Design your own Renewable Energy Systems
Renewable Energy Solutions.... use wind and solar energy to reduce your power bills or completely eliminate them.
Living off the Grid..... newsletter that helps with off grid living, renewable energy, solar panels, and how to build your own homemade wind generator.
Wind Energy Guide....an informative guide to wind power and battery systems.
Teach yourself Solar Power.... build your own solar power system with this easy to follow guide.
Eco-Friendly Fuel Systems
Convert your car to run on water....drive your car using water as fuel while reducing emissions and preventing global warming.
Alternative Fuel Systems.... Learn how to run your car on water, hydrogen fuel systems, make biodiesel, and save money.
Make your own Biodiesel.....run your car on this environmental friendly fuel.
How to Save Money on your Energy Bills
Ultimate Gas Saver Guide....cut your gas spending in half.
Cut your Heating and Electric Bills in Half....homeowners, landlords, and renters looking to save.
Green Business Opportunities
Secrets of Battery Reconditioning....transform totally dead batteries to 100% charge capacity.
Socially Responsible Recycling Business....learn the secrets to recycling cell phones and protect the environment.
Clean Energy Grants from the US Government
Learn about Renewable Energy Grants from the US Government....tutorial for writing grants and getting funds for clean energy programs from the government.
Federal Grant Sources....search for renewable energy grants for your state.
Wave power refers to the energy of the ocean surface waves and the capture of that energy to do useful work, including electricity generation, desalination, and the pumping of water. Wave power is a form of renewable energy. Wave power is usually mentioned in the same breath as tidal power and the steady flow of ocean currents, but is distinct itself. The north and south temperate zones have the best sites for capturing wave power. The prevailing westerlies in these zones blow strongest in winter.
Waves are generated by wind passing over the sea: as long as the waves propagate slower than the wind speed just above the waves, there is an energy transfer from the wind to the most energetic waves. Both air pressure differences between the upwind and the lee side of a wave crest, as well as friction on the water surface by the wind shear stress cause the growth of the waves. The wave height increases with increasing wind speed, duration since the wind started to blow, and of the fetch. In general, large waves are more powerful. Specifically, wave power is determined by wave height, wave speed, wavelength, and water density.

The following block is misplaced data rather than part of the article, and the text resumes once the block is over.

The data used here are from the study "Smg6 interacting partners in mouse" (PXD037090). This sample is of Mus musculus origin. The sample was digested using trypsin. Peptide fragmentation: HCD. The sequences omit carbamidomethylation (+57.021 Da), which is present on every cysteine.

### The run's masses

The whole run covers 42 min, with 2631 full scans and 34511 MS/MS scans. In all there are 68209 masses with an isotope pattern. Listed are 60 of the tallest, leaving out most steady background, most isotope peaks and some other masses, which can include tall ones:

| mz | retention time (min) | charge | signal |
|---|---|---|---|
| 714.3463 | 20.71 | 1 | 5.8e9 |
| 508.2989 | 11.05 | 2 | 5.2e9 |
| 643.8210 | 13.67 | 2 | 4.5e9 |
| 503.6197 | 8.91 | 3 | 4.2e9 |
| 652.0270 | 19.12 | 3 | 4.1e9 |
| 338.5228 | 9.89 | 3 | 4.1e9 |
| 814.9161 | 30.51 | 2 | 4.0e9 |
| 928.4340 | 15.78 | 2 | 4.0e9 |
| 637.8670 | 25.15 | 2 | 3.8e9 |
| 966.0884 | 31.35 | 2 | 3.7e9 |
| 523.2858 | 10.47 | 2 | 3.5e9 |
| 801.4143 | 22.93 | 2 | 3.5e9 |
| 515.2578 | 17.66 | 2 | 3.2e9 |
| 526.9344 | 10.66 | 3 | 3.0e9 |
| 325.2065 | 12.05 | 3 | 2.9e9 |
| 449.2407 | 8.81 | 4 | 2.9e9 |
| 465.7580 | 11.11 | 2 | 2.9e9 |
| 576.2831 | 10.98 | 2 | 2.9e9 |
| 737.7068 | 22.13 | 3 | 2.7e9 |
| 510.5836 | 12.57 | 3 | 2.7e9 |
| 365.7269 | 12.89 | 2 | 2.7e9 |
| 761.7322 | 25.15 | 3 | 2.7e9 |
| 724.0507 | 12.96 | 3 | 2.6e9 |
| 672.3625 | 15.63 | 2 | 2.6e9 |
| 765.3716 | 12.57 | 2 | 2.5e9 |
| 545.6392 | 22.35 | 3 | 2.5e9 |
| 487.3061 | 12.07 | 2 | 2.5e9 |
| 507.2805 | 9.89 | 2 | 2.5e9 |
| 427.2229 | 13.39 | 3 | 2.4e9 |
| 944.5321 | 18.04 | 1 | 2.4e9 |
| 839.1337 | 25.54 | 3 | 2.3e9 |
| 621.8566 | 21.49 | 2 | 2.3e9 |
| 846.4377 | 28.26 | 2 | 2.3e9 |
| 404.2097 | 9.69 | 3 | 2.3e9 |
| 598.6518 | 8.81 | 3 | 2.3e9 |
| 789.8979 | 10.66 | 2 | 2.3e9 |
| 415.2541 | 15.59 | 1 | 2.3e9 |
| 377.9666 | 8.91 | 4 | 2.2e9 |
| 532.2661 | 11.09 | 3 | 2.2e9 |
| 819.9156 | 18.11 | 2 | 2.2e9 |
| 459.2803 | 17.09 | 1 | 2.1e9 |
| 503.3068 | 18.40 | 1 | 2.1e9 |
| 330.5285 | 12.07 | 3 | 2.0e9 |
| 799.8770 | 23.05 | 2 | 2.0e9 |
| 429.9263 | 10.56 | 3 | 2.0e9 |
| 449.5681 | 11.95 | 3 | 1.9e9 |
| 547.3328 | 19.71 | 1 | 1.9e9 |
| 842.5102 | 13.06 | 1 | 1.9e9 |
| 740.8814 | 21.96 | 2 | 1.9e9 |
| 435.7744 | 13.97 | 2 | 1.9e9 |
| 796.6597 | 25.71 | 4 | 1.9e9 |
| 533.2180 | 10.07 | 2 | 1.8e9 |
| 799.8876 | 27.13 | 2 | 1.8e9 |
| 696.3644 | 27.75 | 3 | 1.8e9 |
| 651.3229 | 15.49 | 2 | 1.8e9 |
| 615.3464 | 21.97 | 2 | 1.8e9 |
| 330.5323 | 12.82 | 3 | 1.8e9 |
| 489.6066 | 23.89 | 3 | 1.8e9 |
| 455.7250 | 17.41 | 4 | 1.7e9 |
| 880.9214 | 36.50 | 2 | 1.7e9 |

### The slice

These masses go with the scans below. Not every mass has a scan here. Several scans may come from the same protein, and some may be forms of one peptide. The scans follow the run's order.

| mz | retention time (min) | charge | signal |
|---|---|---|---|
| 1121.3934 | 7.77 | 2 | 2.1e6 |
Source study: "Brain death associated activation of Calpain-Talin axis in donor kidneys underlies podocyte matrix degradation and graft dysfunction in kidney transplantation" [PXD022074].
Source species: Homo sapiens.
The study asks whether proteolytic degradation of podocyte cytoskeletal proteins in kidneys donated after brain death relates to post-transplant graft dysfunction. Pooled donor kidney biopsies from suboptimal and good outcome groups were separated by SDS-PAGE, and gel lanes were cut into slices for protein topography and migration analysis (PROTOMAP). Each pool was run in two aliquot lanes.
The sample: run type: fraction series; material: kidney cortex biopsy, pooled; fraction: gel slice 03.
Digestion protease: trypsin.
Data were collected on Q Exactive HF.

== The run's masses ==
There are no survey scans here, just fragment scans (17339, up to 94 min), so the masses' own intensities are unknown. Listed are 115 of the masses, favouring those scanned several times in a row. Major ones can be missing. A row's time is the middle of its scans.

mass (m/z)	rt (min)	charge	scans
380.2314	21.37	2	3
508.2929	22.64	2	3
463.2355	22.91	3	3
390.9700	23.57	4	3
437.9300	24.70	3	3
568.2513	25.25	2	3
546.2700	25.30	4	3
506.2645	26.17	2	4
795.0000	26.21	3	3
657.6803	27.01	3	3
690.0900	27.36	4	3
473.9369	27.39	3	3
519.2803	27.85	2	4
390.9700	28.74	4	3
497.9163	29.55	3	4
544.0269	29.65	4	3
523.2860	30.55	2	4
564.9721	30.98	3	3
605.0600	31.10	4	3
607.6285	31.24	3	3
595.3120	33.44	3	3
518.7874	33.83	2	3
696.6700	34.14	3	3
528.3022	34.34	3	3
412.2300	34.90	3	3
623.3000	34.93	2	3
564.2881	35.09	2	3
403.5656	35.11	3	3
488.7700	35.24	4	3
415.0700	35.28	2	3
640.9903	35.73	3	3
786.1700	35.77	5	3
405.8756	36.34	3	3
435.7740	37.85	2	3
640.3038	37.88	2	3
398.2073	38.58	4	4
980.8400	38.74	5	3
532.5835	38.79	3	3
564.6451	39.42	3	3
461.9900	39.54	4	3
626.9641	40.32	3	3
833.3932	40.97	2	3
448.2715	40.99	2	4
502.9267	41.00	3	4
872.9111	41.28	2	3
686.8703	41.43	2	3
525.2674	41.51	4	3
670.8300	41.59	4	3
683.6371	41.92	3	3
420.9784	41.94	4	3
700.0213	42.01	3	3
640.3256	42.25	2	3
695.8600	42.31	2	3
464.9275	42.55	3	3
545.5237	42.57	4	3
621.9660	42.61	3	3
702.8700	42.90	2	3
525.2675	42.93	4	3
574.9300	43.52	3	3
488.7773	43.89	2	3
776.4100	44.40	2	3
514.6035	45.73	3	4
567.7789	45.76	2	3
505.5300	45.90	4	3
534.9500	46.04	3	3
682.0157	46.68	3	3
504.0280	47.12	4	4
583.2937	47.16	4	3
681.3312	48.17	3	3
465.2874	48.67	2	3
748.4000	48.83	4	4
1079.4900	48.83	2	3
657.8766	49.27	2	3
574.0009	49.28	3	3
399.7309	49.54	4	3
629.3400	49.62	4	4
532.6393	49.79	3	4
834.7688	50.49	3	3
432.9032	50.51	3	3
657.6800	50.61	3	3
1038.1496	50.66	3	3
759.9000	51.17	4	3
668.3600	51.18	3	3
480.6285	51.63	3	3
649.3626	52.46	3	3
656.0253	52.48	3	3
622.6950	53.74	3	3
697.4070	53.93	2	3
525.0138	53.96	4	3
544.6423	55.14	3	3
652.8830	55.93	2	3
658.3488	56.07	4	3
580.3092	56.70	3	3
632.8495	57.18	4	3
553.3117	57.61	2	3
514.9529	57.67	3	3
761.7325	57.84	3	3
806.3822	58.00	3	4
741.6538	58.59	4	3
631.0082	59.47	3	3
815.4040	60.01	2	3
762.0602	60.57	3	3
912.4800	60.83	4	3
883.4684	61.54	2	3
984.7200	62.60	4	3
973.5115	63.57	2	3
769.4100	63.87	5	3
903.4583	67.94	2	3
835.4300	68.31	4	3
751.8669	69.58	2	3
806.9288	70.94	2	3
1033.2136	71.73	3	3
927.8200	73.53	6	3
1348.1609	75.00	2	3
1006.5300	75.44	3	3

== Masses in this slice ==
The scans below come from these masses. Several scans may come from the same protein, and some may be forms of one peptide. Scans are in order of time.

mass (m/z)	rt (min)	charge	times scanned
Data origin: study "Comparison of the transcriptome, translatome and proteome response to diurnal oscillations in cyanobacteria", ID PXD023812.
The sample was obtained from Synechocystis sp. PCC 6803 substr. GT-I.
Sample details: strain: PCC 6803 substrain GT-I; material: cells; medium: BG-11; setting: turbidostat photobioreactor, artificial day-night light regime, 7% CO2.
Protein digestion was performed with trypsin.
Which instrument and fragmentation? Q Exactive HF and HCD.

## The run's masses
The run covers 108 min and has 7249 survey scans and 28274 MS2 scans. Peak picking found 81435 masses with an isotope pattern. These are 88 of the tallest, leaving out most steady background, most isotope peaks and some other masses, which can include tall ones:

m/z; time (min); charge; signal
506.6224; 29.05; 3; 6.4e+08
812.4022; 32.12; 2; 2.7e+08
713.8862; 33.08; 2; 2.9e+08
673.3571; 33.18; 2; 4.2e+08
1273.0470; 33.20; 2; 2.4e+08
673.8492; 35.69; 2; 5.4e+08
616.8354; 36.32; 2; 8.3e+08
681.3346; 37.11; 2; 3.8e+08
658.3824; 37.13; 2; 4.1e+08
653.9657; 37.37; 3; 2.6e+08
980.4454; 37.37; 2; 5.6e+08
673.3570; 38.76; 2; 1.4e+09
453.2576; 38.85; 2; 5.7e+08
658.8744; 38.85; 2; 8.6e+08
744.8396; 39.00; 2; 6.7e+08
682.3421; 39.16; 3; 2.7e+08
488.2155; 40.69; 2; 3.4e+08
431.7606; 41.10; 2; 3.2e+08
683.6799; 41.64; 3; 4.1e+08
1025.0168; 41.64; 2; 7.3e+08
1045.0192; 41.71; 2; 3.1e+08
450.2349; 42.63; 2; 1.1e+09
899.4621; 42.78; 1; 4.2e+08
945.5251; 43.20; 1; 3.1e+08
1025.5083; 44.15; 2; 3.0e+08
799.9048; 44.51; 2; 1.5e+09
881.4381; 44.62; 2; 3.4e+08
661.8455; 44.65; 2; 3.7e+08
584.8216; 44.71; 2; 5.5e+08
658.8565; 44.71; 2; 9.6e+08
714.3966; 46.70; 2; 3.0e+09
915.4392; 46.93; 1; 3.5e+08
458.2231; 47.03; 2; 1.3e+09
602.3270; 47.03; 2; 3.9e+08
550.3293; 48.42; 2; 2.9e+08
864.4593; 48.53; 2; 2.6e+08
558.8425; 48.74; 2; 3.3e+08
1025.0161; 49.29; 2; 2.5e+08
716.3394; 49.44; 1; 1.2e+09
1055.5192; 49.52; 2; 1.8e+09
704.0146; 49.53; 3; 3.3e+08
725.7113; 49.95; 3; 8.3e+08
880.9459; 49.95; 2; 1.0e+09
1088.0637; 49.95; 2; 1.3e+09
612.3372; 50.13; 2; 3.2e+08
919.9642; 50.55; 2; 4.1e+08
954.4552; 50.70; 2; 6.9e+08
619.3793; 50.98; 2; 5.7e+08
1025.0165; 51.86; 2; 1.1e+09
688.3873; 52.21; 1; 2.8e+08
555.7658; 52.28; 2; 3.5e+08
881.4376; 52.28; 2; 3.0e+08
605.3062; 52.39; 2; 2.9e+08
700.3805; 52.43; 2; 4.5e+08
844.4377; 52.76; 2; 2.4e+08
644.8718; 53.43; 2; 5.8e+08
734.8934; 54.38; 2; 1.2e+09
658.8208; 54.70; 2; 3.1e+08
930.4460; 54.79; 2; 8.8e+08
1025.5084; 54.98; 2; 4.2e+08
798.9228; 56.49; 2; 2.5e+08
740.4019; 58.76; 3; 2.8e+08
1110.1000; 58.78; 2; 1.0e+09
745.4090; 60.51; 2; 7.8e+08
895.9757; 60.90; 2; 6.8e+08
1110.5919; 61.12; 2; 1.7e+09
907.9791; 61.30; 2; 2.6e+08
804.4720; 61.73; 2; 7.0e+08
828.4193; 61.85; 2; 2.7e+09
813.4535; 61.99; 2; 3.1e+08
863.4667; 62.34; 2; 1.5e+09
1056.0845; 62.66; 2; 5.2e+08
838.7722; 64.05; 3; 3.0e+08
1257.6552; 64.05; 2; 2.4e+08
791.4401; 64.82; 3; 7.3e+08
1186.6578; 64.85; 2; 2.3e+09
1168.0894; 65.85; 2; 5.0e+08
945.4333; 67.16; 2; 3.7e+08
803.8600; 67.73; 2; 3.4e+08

Wave size is determined by wind speed and the distance over which the wind excites the waves and by the depth and topography of the seafloor which can focus or disperse the energy of the waves. A given wind speed has a matching practical limit over which time or distance will not produce larger waves. This limit is called a fully developed sea.
Oscillatory motion is highest at the surface and diminishes exponentially with depth. However, for standing waves near a reflecting coast, wave energy is also present as pressure oscillations at great depth, producing microseisms. These pressure fluctuations at greater depth are too small to be interesting from the point of view of wave power.
The waves propagate on the ocean surface, and the wave energy is also transported horizontally with the group velocity. The mean transport rate of the wave energy through a vertical plane of unit width, parallel to a wave crest, is called the wave energy flux.
Wave power devices are generally categorized by the method used to capture the energy of the waves. They can also be categorized by location and power take-off system. Method types are point absorber or buoy; surfacing following or attenuator; terminator, lining perpendicular to wave propagation; oscillating water column; and overtopping. Locations are shoreline, nearshore and offshore. Types of power take-off include: hydraulic ram, elastomeric hose pump, pump-to-shore, hydroelectric turbine, air turbine, and linear electrical generator. Some of these designs incorporate parabolic reflectors as a means of increasing the wave energy at the point of capture.
Good wave power locations have a flux of about 50 kilowatts per metre of shoreline. Capturing 20 percent of this, or 10 kilowatts per meter, is plausible. Assuming very large scale investment in wave power technology, coverage of 3500 miles of shoreline is plausible. Therefore, the potential for shoreline-based wave power is tremendous. Deep water wave power resources are truly enormous, with technological advances of the future, we will be able to harness this energy on a truly worldwide scale.
To read our chapter that covers all of our renewable energy sources, please visit our clean renewable energy page.